Ongoing issue with Firefox add-ons due to an expired certificate

Note: This is an ongoing issue at the time of writing (19:30 2019-05-04 JST). The team at Mozilla is aware of this issue and is working hard to fix it as soon as they can. You can track the bug here and on the IRC channel #firefox on


The issue started around 6 pm PST on the 4th of May when some people noticed that their add-ons were disabled by the browser, though the add-ons were working just fine just a few hours ago. (Some people had theirs stop working during on ongoing session!) This led to the opening of a GitHub issue and a bug on Mozilla’s bug tracker for Firefox, Bugzilla.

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Oh-My-Zsh to Prezto - 4 seconds faster

I have heard a lot about prezto. People who work with me use it and we got into this recent discussion about how slow a curl request inside your zshrc makes your shell. Strangely enough, I hadn’t noticed that it made the shell slow at all. In fact, I was saying that it didn’t make it any slower than without it. I removed it from my zshrc and checked it and indeed, it didn’t make my shell any slower.

A few days went by; I was thinking about this when I was next thinking about why I hadn’t noticed this clear increase in the time. So, I looked at the time my shell took to start up again. It was … interesting: 6 seconds.

YUP. 6 seconds on a machine with an SSD, 16 GB of RAM and an i7 processor. So, what is the problem here?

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True Detective Season 1

This post does not have spoilers about True Detective Season 1

When Season 3 started recently, I found myself thinking about what exactly it was about True Detective season 1 that I liked so much. This post is a look into what’s great about that season.

The Plot

A murder mystery in Louisiana that is being investigated by two very different detectives: Rust and Marty. Marty is every man’s man; he has a family, two daughters and some mistakes in his character. He mingles with people well and has a good rapport with the people he works with.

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Podcast Review - January 2019

Happy New Year! Let’s jump right in!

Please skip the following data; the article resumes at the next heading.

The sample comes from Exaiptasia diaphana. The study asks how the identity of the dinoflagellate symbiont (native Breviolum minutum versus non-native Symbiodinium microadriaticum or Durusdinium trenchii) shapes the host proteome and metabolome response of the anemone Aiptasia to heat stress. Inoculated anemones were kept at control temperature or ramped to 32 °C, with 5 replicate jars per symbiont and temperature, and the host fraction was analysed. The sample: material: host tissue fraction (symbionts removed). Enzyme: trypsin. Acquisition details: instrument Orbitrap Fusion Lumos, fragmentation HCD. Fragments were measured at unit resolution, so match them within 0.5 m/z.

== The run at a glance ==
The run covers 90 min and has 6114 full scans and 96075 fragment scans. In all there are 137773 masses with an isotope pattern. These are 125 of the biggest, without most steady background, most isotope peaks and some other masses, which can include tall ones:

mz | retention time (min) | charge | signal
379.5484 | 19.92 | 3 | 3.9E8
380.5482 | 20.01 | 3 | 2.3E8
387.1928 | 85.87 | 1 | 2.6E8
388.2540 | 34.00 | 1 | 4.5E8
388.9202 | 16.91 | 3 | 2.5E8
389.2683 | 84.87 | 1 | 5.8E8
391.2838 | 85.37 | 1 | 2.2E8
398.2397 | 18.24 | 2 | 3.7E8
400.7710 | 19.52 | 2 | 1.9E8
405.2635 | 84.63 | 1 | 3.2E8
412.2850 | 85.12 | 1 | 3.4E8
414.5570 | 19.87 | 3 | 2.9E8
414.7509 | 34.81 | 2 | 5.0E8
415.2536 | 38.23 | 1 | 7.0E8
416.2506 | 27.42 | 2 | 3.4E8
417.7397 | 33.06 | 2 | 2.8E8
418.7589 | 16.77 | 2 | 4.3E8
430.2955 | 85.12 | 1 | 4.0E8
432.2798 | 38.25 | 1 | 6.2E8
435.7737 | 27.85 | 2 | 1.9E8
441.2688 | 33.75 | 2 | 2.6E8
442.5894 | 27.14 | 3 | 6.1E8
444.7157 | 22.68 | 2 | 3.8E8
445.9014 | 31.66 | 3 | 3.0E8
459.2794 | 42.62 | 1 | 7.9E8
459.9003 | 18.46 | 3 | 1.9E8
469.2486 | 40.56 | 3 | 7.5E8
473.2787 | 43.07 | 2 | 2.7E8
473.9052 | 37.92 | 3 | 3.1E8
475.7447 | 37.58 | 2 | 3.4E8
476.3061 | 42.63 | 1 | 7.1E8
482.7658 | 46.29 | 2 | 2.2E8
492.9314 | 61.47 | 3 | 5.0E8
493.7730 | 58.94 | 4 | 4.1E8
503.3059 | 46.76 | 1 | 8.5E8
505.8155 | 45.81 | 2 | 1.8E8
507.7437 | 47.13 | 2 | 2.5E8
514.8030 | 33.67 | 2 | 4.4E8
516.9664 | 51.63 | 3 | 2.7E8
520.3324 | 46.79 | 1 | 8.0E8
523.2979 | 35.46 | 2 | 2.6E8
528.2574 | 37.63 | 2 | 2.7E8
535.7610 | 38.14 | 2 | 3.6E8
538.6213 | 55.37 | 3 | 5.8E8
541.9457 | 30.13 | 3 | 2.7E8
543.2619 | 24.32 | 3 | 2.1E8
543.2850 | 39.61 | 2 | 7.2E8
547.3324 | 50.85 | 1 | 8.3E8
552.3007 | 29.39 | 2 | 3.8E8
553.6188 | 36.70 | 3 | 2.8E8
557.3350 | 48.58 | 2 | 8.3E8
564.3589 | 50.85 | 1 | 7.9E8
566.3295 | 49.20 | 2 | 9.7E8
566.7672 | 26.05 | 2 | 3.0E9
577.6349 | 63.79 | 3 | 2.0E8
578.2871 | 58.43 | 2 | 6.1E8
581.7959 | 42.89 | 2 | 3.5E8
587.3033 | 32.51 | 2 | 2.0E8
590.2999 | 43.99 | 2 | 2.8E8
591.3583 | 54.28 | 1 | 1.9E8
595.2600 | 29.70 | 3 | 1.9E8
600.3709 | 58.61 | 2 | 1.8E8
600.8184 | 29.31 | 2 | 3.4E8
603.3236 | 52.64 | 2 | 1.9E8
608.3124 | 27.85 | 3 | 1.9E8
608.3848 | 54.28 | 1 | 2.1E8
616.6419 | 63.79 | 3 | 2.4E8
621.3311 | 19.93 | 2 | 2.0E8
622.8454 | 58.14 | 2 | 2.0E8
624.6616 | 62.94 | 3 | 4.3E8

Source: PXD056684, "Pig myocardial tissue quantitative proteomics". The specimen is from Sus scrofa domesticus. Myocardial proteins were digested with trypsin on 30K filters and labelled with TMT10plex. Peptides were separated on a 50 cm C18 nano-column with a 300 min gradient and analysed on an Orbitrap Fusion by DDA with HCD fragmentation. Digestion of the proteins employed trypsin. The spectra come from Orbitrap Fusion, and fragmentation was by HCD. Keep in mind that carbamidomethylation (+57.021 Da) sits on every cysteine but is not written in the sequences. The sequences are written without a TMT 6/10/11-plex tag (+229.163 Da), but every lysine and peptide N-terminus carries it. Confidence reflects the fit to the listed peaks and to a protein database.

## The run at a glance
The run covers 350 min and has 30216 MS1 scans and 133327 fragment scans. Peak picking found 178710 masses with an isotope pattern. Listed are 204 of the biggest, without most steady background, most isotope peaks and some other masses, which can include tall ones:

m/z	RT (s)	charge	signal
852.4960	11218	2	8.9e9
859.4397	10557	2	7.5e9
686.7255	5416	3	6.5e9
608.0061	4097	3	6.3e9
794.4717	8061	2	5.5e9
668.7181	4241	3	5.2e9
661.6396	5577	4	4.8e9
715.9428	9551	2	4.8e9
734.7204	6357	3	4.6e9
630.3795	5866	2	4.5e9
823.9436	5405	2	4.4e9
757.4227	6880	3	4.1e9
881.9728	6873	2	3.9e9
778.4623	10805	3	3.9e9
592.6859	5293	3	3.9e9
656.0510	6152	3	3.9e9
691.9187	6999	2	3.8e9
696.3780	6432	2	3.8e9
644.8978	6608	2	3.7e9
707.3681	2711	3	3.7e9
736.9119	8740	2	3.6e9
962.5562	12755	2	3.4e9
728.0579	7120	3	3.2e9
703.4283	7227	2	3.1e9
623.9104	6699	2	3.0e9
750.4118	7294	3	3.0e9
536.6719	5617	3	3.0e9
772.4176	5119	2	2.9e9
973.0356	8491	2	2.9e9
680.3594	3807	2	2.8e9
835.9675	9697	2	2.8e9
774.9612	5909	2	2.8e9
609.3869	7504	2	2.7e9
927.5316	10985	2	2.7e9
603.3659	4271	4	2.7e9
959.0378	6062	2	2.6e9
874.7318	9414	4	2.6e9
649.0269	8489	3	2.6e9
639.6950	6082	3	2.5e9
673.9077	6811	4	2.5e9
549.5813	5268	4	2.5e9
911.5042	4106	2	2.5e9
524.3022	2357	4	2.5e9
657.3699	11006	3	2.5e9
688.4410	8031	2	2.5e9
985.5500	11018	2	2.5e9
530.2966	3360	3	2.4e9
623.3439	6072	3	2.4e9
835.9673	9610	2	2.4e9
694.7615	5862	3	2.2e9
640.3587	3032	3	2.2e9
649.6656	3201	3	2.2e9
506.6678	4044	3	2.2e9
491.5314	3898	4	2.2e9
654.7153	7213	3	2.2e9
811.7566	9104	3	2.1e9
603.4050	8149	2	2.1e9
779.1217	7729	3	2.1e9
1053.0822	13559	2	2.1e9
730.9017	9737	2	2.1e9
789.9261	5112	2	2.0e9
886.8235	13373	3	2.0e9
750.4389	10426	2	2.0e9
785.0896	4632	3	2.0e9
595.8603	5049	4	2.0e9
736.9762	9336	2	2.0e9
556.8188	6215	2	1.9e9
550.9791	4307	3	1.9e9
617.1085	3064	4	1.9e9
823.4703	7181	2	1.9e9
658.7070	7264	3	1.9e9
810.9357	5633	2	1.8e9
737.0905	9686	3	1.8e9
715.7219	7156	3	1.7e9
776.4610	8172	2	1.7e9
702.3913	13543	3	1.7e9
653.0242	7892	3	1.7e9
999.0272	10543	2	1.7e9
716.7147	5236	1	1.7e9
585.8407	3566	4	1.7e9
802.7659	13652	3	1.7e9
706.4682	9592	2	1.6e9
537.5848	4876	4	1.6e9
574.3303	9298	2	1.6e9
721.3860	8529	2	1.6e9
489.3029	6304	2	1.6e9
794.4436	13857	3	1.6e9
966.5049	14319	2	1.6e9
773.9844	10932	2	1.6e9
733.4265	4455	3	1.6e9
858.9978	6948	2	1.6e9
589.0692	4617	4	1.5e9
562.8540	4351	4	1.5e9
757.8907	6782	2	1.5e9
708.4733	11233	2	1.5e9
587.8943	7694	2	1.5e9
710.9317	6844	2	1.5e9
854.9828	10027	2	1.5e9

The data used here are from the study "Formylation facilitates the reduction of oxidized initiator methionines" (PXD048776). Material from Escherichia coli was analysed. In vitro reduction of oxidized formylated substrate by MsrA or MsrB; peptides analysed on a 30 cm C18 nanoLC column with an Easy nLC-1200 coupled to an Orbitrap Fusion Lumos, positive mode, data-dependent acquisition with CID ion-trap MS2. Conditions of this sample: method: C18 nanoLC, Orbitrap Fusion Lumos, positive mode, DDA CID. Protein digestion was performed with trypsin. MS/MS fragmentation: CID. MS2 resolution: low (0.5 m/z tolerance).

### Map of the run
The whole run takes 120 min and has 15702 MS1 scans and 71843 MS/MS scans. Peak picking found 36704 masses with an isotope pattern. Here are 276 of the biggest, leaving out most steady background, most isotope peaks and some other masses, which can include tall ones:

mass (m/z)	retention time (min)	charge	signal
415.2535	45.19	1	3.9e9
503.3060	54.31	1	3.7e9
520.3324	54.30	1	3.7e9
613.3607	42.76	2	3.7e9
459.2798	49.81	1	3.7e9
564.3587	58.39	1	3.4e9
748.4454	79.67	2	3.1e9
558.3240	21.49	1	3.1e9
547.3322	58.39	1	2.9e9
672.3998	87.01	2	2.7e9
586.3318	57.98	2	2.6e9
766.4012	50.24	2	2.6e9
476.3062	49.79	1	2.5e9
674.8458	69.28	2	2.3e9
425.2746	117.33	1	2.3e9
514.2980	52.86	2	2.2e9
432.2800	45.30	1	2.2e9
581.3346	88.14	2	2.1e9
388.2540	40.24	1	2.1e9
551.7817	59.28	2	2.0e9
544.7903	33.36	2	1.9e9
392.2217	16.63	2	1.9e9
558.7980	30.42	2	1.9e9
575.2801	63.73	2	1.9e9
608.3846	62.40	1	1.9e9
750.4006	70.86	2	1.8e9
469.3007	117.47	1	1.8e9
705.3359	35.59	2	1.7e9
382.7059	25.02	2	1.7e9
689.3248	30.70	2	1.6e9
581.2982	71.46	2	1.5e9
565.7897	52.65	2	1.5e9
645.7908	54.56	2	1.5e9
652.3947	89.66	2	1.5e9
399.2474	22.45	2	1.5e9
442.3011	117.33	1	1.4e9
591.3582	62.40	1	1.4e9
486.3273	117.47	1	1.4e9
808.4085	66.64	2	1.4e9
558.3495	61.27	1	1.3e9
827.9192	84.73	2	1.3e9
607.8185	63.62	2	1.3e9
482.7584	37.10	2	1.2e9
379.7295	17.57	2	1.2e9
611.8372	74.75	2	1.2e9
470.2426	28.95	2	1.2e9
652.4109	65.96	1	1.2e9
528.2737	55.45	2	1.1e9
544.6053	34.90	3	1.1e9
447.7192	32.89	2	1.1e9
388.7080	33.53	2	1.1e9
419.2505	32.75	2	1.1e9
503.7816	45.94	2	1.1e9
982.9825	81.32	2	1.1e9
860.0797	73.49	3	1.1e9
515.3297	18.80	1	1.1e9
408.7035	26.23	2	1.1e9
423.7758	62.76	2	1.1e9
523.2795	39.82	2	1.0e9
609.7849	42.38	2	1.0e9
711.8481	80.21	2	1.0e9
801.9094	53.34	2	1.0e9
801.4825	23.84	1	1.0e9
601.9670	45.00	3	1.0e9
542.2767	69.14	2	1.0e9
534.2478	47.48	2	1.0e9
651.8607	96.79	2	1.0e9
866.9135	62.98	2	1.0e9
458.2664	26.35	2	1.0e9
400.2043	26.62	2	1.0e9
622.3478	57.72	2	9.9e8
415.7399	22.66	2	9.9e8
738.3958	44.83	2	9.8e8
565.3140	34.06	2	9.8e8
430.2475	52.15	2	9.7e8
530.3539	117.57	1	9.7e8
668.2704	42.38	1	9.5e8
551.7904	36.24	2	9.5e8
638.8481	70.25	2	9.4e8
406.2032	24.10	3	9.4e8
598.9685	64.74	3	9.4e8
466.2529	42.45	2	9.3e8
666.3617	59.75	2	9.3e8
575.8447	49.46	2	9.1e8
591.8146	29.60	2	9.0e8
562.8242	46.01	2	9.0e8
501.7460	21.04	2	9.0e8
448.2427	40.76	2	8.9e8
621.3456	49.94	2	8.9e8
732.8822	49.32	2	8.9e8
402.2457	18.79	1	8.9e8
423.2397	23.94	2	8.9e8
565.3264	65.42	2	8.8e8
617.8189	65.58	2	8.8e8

• This American Life - The Walls - 5/5

    A fascinating episode! This American Life is one of those podcasts that I listen to rarely, but every time I do I end up with an episode that is absolute gold! This episode came out at the top of the “Trump shut down the government for a wall” news story and debates some of the amazing walls around the world. The conclusion is simple: Walls make us feel safe, irrespective of how big they are, whether there’s another wall on the other side of the wall on our side, whether it actually even exists or has been conjured out of nowhere just to pacify us. This episode also follows the story of a man who has lived all his life with a wall in his home country; A wall that has made his relatives strangers to him and how he reconciles with that. Once a wall is built, it becomes a fact of life and affects the way life is lived around it When put like that, we really see how much power walls have! An absolutely amazing episode!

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Podcast Review - December 2018

Note: This post is very delayed (it should have been out on December 27th); It was stored as a note on my iPhone with a set of links. I have added a short summary of each podcast and why I liked like it other posts in this series. Let’s dive in!

  • The Daily - Ethics of Genetically Editing Babies

    This is related to the story where a Chinese scientist claimed to have created / helped make (what even is the right word?) the world’s first genetically edited babies. After discussing this case and talking about what actually happened and why it might be suspect, the guest on this show goes on to describe why one or two reckless scientists like this person can actually end up forcing countries around the world to heavily regulate or even completely stop the research into this field because they don’t trust the scientists anymore. I think that that was a very succinct explanation of why things like this are bad, while also keeping in mind that more and more of the things that we consider impossible in our lifetimes will become possible and someone will do them. And our tolerance of innovation might very well be defined by our acceptance or rejection of these ground breaking events.